Building a united world without distinction of race, religion, social or economic status.
“As a new Movement within the Church, we have a universal vocation. In fact our motto is ‘May they all be one’. We can’t do this without you, because this ‘all’ includes you. Otherwise we cut ourselves off from a third if not half of the world. How can we exclude all these while at the same time saying ‘May they all be one’!” This is how Focolare foundress, Chiara Lubich in May 1995 explained why her Movement was reaching out to dialogue with people who do not acknowledge any religious faith.
We talk to 73-year-old Luciana Scalacci, from Abbadia San Salvatore, Italy. A self-declared ‘non-believer’, she is a member of the Italian and International Commissions for the Focolare’s Center of Dialogue with people of non-religious convictions.
The Focolare Movement’s interest in dialoguing with people who have non-religious convictions goes back a long way. What are the most significant steps?
The Focolare’s Center for Dialogue with ‘non-believers’ was opened in 1978. A year later, for the first time, people of non-religious convictions participated in a conference organized by the Focolare. Chiara encouraged the whole Movement to embrace a new openness towards ‘non-believers’, maintaining that as we’re all ‘sinners’, we can embark on a common journey of liberation to build universal fraternity together. In 1992 the Center organized its first international convention, entitled “Together to build a united world”. Chiara told us, “Your participation in our Movement is essential for us. Without you (as without its other parts) it would lose its true identity”. A second convention followed in 1994. At that meeting, Chiara affirmed, “our goal is to contribute towards the unity of all, starting from Love for every single person. Therefore we’ll try to see how strong the aspiration for universal fraternity and unity is among humanity at all levels”. After Chiara’s death in 2008, Maria Voce, as President, confirmed on various occasions that people with non-religious convictions are an essential part of the Movement.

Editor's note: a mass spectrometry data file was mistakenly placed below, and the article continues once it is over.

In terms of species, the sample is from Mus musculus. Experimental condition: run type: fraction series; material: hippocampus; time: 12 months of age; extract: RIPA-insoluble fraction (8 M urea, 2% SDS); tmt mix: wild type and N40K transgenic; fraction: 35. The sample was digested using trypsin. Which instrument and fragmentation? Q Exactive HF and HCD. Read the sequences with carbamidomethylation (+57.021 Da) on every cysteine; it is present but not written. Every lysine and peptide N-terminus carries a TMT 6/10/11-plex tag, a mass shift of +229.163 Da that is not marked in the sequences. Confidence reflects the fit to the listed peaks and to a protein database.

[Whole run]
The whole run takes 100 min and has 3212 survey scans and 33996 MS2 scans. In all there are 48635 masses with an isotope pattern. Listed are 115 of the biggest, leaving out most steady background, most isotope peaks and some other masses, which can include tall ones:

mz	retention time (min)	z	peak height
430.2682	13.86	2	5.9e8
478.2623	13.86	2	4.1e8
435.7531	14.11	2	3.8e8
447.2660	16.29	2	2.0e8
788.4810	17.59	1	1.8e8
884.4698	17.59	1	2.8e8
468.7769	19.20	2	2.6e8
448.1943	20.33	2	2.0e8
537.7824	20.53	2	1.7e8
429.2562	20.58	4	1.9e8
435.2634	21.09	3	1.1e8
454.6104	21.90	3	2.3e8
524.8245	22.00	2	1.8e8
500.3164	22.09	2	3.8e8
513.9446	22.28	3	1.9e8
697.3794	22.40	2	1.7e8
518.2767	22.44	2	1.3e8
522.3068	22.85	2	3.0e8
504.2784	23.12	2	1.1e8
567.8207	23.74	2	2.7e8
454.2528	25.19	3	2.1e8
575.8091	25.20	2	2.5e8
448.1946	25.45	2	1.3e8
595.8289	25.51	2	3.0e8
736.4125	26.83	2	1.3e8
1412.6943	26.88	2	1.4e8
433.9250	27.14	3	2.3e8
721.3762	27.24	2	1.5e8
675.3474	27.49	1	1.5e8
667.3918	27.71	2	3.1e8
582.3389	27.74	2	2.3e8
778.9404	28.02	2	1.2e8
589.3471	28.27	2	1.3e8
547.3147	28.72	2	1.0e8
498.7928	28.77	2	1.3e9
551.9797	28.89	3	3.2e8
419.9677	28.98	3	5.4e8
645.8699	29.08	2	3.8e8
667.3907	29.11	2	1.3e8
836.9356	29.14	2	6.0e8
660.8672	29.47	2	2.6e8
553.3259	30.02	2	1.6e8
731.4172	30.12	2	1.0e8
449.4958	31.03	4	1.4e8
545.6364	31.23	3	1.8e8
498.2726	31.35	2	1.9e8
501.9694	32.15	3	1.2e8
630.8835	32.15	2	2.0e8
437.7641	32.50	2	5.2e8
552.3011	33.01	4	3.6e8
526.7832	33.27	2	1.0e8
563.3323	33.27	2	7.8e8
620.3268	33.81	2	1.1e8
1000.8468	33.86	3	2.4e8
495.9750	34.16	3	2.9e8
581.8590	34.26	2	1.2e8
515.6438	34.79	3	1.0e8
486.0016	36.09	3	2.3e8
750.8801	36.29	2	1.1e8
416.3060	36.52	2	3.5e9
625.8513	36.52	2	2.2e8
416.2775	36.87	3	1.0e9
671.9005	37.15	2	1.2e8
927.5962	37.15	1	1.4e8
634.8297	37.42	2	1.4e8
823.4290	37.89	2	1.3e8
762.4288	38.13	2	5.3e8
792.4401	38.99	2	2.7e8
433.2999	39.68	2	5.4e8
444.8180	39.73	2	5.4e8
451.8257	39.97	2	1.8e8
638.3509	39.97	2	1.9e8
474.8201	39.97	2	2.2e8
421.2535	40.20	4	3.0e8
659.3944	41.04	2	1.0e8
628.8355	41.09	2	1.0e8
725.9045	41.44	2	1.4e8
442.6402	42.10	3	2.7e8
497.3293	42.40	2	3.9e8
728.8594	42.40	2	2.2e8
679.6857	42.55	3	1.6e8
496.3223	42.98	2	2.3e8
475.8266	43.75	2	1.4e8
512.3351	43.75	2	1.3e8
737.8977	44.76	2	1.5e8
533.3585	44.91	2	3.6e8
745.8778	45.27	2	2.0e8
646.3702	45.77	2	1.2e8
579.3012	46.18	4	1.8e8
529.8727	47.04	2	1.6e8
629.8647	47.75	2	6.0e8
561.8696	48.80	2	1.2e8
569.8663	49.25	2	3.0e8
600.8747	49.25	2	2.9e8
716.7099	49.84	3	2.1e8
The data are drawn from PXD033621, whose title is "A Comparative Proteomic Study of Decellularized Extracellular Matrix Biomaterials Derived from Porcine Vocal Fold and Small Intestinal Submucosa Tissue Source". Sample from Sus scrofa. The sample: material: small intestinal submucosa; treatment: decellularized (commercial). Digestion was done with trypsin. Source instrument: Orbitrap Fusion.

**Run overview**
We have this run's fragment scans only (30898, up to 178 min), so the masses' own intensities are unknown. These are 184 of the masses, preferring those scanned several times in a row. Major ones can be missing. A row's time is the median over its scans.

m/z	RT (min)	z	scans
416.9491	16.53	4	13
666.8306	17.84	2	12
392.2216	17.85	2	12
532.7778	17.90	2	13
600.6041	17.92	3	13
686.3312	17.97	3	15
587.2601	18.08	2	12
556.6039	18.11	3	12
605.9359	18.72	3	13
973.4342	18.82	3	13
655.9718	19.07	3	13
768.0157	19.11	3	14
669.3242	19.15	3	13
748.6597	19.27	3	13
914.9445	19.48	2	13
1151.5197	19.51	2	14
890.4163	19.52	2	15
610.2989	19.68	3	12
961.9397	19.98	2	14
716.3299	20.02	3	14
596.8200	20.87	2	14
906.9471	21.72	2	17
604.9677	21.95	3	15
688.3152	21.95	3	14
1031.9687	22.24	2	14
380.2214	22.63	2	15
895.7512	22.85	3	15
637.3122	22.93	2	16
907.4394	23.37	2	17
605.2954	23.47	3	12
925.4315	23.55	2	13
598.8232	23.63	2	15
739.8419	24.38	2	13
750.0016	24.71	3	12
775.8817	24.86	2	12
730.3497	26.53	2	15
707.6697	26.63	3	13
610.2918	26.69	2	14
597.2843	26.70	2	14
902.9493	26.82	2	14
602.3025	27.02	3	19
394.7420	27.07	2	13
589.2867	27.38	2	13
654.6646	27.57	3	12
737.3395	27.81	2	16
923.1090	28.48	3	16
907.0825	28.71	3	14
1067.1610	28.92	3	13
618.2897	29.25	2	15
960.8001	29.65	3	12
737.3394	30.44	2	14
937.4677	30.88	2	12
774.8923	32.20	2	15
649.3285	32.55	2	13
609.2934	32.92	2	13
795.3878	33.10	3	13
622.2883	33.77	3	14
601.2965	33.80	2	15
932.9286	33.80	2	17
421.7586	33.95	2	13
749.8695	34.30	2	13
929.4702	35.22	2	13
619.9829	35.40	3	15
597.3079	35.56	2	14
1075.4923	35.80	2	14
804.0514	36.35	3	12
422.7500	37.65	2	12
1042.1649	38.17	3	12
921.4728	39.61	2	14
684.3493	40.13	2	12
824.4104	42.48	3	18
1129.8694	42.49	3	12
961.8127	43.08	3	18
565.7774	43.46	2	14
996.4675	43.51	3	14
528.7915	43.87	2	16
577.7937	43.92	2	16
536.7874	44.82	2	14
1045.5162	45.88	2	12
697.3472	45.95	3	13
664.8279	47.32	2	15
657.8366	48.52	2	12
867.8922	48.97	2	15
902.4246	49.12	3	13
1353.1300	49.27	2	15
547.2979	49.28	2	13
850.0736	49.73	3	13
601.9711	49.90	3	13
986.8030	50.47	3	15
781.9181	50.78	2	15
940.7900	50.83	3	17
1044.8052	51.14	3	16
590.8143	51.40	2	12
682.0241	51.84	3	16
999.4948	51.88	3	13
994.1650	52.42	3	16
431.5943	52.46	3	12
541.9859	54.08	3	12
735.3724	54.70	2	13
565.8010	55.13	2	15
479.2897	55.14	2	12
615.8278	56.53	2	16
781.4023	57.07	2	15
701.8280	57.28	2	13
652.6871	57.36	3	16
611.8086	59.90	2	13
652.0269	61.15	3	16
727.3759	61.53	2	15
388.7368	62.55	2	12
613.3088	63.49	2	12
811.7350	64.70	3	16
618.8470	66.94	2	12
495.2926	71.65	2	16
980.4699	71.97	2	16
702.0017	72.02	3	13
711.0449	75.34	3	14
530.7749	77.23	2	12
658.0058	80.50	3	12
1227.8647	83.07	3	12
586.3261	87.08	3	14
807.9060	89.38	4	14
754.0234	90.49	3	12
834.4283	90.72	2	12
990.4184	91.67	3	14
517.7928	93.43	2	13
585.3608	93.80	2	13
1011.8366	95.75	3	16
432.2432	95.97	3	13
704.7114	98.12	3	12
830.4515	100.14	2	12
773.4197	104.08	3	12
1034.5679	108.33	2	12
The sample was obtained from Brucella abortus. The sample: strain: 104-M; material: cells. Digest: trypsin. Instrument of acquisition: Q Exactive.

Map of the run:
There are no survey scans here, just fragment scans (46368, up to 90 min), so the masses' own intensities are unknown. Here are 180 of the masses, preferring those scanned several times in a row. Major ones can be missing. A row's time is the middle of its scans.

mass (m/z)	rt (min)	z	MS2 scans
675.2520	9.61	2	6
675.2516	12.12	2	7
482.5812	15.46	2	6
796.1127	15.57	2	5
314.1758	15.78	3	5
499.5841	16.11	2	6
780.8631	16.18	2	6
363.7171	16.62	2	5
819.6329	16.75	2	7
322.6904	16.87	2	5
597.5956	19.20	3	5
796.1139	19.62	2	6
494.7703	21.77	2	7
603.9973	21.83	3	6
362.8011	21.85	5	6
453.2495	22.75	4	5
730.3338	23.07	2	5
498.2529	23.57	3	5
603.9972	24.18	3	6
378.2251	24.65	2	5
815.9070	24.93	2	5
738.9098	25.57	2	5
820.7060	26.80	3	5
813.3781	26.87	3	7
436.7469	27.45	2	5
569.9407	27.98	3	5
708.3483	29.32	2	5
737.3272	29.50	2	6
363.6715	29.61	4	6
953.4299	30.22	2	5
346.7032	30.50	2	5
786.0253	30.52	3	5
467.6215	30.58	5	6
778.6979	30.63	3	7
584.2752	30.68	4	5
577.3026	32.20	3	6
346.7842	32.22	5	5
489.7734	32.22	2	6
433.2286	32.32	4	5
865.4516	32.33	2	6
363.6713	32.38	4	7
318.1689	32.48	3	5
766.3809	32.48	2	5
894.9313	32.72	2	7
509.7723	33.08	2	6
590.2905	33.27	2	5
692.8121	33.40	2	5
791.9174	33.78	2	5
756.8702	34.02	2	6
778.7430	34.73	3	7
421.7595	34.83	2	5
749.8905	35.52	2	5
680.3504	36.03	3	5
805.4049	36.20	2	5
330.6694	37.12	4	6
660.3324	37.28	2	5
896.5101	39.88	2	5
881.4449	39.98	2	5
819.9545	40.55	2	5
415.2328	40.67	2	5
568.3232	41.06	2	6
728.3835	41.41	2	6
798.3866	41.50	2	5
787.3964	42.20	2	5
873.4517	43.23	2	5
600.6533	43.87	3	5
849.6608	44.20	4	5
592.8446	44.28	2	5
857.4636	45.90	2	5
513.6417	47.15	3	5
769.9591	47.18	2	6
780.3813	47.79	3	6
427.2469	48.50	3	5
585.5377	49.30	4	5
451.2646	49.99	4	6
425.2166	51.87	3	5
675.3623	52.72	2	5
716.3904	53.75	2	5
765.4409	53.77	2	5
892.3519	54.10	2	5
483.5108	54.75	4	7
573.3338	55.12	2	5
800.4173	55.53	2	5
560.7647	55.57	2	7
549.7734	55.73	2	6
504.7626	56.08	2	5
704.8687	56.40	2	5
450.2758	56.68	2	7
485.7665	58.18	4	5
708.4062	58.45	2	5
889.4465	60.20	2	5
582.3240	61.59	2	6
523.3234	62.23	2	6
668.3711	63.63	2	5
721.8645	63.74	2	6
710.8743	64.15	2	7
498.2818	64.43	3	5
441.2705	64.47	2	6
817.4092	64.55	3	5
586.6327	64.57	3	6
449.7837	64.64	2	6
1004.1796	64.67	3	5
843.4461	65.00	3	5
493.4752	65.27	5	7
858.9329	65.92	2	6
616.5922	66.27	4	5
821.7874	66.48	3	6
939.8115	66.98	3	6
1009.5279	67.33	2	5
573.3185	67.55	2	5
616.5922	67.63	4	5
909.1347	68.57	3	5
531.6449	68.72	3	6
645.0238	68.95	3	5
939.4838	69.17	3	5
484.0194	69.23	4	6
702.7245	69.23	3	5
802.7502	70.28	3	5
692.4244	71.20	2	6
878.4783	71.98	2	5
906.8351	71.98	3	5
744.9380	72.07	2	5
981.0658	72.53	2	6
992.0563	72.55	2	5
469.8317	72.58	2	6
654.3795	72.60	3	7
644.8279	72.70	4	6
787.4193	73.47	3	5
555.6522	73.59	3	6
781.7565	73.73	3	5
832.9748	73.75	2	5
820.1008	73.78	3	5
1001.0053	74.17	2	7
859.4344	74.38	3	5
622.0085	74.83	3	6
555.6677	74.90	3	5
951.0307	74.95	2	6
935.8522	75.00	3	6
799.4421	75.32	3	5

In the 1970s it was quite unusual for a Christian-inspired movement to open its doors to ‘non-believers’. Why do you think they did this?
For the unity of the human race. To make the goal “May they all be one” more solid, because a united world can only be built with others, not despite or against them!
What are the foundations needed to build a dialogue between ‘believers’ and ‘non-believers’?
The existence of common values, like fraternity, solidarity, justice, help for the poor. We also share an understanding that we all have a personal conscience, which permits us to reflect on these values on our own and also together in a collective way, so they become a shared patrimony for everyone.
What difficulties have you encountered along the way?
To engage in dialogue when holding very different positions is not always easy. Connecting together to achieve something practical is simpler, because action doesn’t distinguish between colour, religion or ideas. The difficulties start when you move from action to values, to ideologies, to the super-structures. At this point, dialogue can risk running aground. But this hasn’t happened. Chiara has challenged both believers and us ‘friends’ to open ourselves up as much as possible, not as an ‘act of charity’ but to enrich and be enriched as we journey together towards a better world.
Claudia Di Lorenzi